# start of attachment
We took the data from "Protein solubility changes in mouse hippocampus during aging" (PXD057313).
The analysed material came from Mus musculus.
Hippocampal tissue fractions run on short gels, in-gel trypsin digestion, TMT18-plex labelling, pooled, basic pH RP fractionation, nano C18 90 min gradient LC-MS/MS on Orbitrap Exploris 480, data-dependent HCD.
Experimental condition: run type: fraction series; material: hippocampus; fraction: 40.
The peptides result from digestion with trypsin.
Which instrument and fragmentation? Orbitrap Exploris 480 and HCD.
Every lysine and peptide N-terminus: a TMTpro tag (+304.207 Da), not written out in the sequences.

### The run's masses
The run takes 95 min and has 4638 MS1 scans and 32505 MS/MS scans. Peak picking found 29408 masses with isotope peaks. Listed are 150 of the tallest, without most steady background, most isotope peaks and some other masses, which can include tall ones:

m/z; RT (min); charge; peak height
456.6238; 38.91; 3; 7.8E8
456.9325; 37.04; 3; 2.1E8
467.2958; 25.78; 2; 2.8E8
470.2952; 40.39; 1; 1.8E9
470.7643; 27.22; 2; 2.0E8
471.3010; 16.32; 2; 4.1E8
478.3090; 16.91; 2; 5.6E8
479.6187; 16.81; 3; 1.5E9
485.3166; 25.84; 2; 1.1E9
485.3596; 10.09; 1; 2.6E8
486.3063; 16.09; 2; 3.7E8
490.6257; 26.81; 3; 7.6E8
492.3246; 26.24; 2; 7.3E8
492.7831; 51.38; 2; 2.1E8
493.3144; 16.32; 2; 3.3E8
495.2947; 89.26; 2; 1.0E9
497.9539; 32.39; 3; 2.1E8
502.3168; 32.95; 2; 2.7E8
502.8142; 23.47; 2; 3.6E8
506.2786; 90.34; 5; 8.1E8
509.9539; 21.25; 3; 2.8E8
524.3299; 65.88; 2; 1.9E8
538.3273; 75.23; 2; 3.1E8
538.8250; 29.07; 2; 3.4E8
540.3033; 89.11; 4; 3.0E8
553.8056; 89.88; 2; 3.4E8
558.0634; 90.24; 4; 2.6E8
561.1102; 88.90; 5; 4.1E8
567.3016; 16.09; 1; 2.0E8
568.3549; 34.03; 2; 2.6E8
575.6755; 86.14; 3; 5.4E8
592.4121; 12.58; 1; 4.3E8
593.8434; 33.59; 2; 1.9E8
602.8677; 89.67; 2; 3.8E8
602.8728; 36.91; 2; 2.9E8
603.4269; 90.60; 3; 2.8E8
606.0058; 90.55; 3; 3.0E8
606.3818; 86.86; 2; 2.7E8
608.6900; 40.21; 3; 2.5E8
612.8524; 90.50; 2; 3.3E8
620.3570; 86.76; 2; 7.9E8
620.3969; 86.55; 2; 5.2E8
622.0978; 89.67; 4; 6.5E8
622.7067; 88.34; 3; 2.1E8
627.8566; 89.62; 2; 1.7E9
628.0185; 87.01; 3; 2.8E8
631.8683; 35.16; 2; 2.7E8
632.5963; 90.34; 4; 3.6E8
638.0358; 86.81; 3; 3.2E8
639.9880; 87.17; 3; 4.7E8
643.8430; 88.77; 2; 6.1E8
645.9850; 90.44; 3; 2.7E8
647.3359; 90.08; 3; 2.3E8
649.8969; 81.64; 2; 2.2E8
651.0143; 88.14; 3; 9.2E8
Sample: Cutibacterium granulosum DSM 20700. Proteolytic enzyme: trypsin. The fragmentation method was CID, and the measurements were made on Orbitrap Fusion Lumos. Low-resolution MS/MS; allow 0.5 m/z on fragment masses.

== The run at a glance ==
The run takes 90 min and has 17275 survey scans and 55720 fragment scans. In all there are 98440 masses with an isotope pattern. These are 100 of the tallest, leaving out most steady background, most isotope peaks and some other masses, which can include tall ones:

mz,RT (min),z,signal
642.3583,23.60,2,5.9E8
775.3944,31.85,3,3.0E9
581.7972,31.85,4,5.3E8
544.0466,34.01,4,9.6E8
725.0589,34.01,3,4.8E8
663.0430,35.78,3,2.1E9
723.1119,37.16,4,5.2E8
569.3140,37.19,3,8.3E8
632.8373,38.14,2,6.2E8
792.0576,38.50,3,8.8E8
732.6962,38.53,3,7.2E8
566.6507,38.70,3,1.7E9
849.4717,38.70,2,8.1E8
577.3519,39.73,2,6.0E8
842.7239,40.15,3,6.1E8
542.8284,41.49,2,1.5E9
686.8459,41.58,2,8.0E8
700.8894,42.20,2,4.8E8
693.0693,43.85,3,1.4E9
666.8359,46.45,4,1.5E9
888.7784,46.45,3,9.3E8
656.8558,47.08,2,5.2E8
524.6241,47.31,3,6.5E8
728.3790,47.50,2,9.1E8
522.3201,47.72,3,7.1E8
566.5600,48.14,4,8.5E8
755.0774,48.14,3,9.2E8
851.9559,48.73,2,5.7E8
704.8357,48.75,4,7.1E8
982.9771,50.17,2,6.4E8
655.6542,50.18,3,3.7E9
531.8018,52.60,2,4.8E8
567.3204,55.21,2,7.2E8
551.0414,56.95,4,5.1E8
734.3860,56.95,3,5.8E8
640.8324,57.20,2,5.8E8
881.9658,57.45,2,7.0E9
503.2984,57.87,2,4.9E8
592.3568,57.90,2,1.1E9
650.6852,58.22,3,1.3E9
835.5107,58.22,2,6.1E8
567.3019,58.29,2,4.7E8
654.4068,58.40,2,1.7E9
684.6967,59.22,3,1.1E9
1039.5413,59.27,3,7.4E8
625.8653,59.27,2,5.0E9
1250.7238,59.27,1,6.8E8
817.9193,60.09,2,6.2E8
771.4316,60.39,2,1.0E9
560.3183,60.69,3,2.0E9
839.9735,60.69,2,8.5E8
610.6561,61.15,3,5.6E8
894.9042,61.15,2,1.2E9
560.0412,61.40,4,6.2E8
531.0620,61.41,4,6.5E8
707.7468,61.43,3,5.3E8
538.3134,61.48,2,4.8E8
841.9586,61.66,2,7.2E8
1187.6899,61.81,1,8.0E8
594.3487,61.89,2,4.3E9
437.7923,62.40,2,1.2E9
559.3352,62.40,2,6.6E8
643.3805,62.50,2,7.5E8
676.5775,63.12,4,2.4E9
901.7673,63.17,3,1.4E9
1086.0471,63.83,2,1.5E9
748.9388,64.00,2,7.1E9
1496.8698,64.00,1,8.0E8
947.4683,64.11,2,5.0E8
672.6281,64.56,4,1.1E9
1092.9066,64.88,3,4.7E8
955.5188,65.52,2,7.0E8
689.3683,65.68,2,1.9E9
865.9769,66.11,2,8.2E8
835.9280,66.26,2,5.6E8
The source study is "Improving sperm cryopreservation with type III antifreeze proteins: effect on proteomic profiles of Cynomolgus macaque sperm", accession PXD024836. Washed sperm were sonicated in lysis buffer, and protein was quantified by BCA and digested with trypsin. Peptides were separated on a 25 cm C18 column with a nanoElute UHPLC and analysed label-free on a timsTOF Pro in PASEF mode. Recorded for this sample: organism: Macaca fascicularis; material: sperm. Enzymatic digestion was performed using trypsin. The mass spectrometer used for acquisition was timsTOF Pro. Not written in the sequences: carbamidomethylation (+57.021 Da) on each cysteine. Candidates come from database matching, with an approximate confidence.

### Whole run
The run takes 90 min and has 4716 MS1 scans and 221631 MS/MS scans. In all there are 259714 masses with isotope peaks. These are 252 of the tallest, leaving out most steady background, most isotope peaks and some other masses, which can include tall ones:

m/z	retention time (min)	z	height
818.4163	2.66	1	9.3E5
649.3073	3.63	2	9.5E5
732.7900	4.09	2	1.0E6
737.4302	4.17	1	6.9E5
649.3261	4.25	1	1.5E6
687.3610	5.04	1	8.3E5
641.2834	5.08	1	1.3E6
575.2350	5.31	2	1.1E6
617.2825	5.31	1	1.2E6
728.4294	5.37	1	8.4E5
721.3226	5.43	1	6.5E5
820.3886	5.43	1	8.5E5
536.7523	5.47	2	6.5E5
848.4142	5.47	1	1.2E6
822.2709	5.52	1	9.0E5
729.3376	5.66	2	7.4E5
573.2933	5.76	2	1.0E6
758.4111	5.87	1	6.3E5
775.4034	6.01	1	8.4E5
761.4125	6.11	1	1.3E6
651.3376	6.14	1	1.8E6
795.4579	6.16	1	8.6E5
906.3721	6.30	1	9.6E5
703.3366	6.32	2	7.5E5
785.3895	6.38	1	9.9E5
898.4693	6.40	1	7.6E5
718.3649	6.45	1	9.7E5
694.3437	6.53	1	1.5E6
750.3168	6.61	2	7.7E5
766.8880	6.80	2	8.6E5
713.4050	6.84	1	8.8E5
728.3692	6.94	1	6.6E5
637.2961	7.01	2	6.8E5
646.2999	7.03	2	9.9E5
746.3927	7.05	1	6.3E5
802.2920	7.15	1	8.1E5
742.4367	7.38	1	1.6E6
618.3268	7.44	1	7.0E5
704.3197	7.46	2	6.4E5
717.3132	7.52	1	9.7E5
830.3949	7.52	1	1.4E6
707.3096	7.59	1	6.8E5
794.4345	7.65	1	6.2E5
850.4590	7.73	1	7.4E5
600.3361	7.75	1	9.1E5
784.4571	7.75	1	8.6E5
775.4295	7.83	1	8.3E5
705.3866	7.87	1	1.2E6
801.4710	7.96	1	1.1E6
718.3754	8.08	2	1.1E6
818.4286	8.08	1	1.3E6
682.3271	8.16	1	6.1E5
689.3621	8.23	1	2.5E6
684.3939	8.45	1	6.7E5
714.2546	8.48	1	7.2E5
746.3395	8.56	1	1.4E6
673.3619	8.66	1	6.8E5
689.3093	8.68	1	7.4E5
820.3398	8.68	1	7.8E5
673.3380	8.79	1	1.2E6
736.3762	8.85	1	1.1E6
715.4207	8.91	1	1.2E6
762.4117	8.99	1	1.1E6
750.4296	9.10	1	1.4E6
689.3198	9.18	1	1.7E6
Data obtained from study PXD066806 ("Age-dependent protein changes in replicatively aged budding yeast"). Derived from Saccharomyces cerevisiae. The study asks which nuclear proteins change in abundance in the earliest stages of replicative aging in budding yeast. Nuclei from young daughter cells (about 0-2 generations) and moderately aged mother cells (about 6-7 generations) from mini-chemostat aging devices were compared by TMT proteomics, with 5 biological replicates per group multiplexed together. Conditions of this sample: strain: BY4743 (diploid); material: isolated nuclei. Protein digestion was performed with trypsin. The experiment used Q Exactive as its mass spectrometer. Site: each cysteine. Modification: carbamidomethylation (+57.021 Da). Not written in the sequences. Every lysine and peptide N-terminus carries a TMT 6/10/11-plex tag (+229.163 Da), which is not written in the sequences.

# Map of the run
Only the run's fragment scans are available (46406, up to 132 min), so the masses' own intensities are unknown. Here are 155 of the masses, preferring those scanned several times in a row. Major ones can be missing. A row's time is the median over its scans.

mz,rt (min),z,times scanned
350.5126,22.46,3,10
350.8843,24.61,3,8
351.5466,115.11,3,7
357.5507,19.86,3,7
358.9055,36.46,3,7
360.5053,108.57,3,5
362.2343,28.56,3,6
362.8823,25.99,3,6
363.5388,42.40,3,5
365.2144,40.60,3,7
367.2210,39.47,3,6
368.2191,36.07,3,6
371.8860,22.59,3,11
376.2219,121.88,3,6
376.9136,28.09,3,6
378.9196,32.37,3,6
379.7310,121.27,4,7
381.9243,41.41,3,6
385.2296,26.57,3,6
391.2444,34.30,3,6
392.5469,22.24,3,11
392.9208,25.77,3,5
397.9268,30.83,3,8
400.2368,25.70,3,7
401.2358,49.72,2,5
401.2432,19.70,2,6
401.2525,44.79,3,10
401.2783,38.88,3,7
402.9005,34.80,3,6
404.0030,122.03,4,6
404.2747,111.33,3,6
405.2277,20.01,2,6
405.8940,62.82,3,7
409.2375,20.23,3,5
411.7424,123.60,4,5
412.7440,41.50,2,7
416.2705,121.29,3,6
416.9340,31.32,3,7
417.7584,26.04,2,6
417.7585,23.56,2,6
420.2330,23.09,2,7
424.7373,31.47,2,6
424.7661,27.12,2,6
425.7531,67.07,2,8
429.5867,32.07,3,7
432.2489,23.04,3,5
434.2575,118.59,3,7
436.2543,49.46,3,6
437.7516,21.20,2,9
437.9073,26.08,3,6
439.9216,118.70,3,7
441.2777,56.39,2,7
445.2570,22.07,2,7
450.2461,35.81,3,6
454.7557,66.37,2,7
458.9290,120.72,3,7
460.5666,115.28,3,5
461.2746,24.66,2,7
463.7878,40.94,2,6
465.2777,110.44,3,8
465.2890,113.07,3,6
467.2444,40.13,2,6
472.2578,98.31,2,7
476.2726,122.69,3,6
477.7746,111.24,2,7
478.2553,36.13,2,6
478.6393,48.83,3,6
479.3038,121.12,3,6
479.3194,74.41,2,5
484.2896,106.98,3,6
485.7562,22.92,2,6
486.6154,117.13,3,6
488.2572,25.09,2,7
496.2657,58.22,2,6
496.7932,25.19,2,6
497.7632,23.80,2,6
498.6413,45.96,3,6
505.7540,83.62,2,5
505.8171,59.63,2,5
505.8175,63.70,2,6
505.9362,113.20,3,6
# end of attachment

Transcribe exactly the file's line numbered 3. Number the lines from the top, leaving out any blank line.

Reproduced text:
Hippocampal tissue fractions run on short gels, in-gel trypsin digestion, TMT18-plex labelling, pooled, basic pH RP fractionation, nano C18 90 min gradient LC-MS/MS on Orbitrap Exploris 480, data-dependent HCD.